Creating collaborative digital group activities

Asynchronous collaborative digital activities enable you to communicate with your students simultaneously and provides an opportunity for students to work together for group-based learning.

When planning and delivering these activities, you need to consider the strengths and limitations of these interactions to use them inclusively:

Strengths

  • Enables people in multiple time zones to interact with each other.
  • Provides time for students to reflect on and prepare written responses.
  • Students can participate in between other commitments.
  • Links and images can be shared as part of communications.

Limitations

  • Lacks an immediate conversational dynamic.
  • Limits the communication of social and emotional cues.

Accessibility and inclusivity

Consistently structured and clearly worded instructions for discussion activities will help create an inclusive and accessible learning experience. Setting expectations clearly can help minimise uncertainty, aid planning and reduce anxiety amongst staff and students.

The following guidance supports the principles of accessibility and inclusivity in online learning. Additionally, these actions will benefit all students.

Setting up an asynchronous discussion activity

Establishing the expectations of yourself and your students will help you build trust as you set up discussion activities.

Adapt the Discussion Forum Template to meet your needs to scaffold for your discussion activity in a way that helps set expectations and clarity for the task. It is based on a simplified version of Gilly Salmon’s E-tivities Framework.

The template has been simplified for clarity so that it serves as a set of instructions aimed at students as well as a plan for you as their tutor. In this example discussion forum task you can see a simple discussion activity using the framework.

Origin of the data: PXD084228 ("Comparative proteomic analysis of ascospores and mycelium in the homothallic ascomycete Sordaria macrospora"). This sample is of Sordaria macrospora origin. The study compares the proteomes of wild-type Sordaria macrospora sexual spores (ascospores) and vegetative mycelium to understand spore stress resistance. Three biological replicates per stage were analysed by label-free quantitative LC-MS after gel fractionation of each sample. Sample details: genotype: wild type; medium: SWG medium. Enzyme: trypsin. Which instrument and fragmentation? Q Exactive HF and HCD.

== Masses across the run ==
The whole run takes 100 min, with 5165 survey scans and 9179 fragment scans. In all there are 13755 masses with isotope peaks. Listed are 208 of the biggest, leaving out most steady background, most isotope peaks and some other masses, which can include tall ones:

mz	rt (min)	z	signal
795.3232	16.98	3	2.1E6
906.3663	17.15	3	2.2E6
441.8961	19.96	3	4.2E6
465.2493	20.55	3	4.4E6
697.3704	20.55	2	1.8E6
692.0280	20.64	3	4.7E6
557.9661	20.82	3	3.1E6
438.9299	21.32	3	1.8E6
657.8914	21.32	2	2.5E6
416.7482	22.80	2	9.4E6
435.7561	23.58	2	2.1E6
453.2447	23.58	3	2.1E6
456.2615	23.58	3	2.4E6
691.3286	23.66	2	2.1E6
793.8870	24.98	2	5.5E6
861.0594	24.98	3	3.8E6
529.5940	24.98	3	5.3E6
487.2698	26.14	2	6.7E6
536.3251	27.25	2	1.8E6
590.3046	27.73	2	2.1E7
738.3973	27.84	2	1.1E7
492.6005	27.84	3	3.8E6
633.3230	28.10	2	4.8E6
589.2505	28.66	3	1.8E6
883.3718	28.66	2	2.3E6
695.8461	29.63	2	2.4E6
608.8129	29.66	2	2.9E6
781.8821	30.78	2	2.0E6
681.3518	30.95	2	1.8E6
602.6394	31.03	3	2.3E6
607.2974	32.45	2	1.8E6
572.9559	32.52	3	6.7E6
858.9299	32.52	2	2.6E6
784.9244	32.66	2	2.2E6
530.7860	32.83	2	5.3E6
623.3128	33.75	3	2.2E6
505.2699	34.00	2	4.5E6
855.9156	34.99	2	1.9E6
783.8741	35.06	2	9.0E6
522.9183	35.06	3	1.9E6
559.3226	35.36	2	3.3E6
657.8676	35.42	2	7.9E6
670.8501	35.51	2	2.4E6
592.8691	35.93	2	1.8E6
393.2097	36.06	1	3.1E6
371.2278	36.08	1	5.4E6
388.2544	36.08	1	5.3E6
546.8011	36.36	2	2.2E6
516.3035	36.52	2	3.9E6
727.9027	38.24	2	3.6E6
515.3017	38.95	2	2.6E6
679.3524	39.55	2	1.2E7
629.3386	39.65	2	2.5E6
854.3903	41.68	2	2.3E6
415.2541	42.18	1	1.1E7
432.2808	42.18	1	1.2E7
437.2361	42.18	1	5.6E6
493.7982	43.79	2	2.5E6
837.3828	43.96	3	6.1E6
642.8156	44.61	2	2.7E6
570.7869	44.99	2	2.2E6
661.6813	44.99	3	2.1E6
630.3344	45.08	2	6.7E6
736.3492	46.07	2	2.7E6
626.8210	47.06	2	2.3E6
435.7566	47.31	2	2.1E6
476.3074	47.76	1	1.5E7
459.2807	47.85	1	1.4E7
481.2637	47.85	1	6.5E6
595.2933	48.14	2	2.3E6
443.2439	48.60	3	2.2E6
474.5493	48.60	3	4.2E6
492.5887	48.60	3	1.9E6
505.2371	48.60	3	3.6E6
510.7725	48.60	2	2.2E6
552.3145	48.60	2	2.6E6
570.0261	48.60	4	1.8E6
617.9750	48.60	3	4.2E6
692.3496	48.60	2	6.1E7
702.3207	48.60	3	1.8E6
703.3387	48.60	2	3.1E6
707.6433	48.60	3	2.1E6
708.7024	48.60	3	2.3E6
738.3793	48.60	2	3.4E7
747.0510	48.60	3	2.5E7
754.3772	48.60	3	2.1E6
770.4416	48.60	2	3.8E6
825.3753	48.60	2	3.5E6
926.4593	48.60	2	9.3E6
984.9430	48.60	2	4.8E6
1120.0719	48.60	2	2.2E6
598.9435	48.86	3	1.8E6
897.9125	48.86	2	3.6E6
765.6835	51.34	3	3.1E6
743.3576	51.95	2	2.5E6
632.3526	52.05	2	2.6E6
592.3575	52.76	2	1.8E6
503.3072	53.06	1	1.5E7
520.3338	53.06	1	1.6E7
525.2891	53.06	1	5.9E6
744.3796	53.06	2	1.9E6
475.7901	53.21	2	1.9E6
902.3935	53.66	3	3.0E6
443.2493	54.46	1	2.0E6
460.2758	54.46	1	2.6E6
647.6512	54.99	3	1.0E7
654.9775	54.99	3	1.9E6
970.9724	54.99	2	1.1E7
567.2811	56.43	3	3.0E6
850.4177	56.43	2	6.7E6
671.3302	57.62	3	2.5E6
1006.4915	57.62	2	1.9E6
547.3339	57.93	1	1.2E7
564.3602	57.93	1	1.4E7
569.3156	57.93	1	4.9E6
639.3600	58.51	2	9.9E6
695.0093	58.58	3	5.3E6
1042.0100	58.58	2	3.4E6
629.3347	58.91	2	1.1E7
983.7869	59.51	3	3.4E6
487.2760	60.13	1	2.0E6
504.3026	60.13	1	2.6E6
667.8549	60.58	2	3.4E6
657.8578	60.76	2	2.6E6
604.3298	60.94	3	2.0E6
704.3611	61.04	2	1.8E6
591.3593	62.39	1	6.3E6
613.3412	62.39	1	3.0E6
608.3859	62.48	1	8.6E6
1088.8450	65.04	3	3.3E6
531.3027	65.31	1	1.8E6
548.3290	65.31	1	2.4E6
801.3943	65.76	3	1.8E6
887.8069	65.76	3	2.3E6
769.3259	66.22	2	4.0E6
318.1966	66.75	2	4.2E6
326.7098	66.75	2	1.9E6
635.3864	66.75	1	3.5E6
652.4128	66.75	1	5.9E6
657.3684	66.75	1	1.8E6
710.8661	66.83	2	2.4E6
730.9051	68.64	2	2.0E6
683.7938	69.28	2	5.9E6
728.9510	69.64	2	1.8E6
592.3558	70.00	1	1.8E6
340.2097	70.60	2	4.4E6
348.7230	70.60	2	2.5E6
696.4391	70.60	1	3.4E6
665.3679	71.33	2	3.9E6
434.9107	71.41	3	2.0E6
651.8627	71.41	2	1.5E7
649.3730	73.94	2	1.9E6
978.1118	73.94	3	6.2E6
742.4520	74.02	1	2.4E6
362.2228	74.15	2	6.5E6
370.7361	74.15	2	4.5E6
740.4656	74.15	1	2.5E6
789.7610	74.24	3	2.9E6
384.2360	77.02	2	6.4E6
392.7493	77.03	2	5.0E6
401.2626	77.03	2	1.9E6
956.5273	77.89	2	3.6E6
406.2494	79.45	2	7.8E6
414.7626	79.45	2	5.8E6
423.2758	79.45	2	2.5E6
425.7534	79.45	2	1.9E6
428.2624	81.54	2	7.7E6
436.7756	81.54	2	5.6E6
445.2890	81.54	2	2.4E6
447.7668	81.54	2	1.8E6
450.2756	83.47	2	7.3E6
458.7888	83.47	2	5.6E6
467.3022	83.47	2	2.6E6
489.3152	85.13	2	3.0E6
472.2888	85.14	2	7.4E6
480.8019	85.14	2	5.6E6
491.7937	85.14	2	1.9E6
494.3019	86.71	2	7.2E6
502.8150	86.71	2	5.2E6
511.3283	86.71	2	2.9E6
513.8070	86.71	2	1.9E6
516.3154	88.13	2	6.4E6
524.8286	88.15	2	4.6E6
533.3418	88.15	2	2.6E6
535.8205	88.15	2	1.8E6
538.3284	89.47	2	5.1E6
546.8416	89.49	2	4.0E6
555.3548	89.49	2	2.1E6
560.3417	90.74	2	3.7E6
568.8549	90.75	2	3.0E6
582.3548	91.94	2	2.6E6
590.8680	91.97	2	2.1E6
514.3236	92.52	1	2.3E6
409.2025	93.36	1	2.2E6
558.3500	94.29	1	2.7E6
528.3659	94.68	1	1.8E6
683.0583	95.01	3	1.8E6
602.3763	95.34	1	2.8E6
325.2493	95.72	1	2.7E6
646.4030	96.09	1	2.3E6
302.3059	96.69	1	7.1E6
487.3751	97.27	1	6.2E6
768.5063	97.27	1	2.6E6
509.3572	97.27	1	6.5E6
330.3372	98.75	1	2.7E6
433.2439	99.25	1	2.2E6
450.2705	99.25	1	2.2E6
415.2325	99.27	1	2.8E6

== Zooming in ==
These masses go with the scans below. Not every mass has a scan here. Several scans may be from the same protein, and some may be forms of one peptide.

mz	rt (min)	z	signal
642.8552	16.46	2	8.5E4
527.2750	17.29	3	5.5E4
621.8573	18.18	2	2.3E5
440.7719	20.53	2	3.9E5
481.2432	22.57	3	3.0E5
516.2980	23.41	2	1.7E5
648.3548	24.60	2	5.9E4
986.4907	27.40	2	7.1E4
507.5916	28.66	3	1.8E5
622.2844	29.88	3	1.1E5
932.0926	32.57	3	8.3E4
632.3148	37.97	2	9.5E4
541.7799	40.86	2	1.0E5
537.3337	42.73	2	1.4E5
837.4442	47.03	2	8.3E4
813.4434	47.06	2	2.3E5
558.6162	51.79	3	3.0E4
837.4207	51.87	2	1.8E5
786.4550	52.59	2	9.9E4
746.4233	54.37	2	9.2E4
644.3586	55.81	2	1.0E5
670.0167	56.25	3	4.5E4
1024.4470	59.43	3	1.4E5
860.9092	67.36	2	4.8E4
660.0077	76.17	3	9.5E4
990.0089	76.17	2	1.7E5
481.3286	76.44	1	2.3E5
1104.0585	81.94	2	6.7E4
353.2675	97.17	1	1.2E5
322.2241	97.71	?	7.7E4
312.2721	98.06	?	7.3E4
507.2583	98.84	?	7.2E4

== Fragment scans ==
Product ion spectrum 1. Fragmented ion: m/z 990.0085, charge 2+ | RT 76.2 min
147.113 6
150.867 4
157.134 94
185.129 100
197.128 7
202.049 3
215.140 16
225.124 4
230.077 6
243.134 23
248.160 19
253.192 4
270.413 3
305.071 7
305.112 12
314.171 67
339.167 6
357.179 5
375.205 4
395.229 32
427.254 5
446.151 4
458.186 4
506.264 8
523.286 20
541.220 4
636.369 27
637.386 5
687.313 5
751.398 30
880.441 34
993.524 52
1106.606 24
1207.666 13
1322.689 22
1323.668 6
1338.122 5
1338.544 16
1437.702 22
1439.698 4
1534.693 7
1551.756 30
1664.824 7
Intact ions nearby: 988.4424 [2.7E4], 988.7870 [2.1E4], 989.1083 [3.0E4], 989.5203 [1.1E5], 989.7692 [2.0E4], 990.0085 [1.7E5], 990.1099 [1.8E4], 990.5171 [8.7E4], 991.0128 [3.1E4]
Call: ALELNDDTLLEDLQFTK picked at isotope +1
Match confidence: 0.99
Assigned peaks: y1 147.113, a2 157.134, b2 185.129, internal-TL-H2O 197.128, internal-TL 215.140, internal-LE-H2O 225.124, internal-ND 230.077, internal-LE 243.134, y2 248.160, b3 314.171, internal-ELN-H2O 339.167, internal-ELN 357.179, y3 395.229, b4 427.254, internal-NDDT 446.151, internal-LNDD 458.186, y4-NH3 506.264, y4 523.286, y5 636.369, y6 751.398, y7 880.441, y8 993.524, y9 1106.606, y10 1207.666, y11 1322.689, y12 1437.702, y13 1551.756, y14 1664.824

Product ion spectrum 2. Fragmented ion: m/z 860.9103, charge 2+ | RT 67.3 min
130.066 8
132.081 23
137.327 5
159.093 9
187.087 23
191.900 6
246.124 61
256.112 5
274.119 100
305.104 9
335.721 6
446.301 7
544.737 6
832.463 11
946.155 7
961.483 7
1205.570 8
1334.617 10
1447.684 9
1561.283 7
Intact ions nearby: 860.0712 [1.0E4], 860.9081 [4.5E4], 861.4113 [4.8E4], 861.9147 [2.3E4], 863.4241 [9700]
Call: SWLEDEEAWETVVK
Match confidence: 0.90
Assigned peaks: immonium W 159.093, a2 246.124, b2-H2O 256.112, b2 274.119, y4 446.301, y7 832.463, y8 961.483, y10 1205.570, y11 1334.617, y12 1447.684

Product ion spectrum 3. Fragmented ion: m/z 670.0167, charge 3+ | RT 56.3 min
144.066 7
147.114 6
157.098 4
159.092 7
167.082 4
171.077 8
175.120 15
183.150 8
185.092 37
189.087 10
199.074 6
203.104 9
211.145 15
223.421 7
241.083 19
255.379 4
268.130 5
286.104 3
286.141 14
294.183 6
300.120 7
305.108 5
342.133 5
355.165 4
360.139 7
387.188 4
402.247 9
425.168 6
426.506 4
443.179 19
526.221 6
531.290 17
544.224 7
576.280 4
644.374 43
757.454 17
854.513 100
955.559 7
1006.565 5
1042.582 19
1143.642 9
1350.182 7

Writing prompts for discussion threads

The Digital Education Service has developed guidance on writing effective discussion prompts.

Supporting asynchronous discussion

Your goal when delivering digital teaching activities should be to foster engagement between students. Consider the role you have in validating student contributions in discussion to help form a community that feels open and valued.

Some practical tips and techniques for facilitating asynchronous discussions include the following:

  • Write conversationally:  Skip formalities such as ‘Hi’ and ‘Dear’ so that you can get to the interesting part of the post. Begin by using phrases such as “I like your perspective…”, “You have made an interesting point…” or “Have you considered…?”.
  • Respond with open-ended questions:  Ask a question that reveals the complexity or mistake.
  • Provide developmental feedback: Explain what is good about a post and why. State where ideas need further development to explain how students can improve their understanding.
  • Reiterate the point being made: Even if a student demonstrates their understanding, echoing the point they have made will reinforce it and highlight this to other students.
  • Connect points of view to encourage dialogue: Instead of providing feedback yourself, you can suggest that students with differing interpretations or similar difficulties work together to learn.
  • Summarise the discussion: Instead of replying to individual posts, read them and write a summary to highlight commonalities, differences and interesting points etc. A summary post can also act as a signpost for the endpoint of the discussion.

Providing feedback using asynchronous discussion

Your students’ participation in discussion activities is just one indicator of engagement during their studies. Remember, behavioural activities do not necessarily indicate deeper cognitive or affective engagement in learning.

The following three steps will help you make sure that completing a discussion activity continues to stimulate engagement:

  1. Provide feedback to your students: Feedback on what students have learned as a group and explore what worked well or not so well. You can also provide guidance on how they can support one another. Communicating what students have learned or have created will form part of further activities that will reinforce the feedback cycle for students.
  2. Ask your students for feedback: Invite feedback on how they feel about their own learning. For example, you could ask for questions they would like you to answer and how they are finding their experience of digitally enhanced learning. Seeking feedback not only helps you gauge their progress and engagement but also enhances it – by listening, you will help build a trusting relationship with your students.
  3. Complete the cycle: Respond to feedback from students using other discussion boards or announcements. You may also wish to discuss their feedback during webinars.

Downloads and links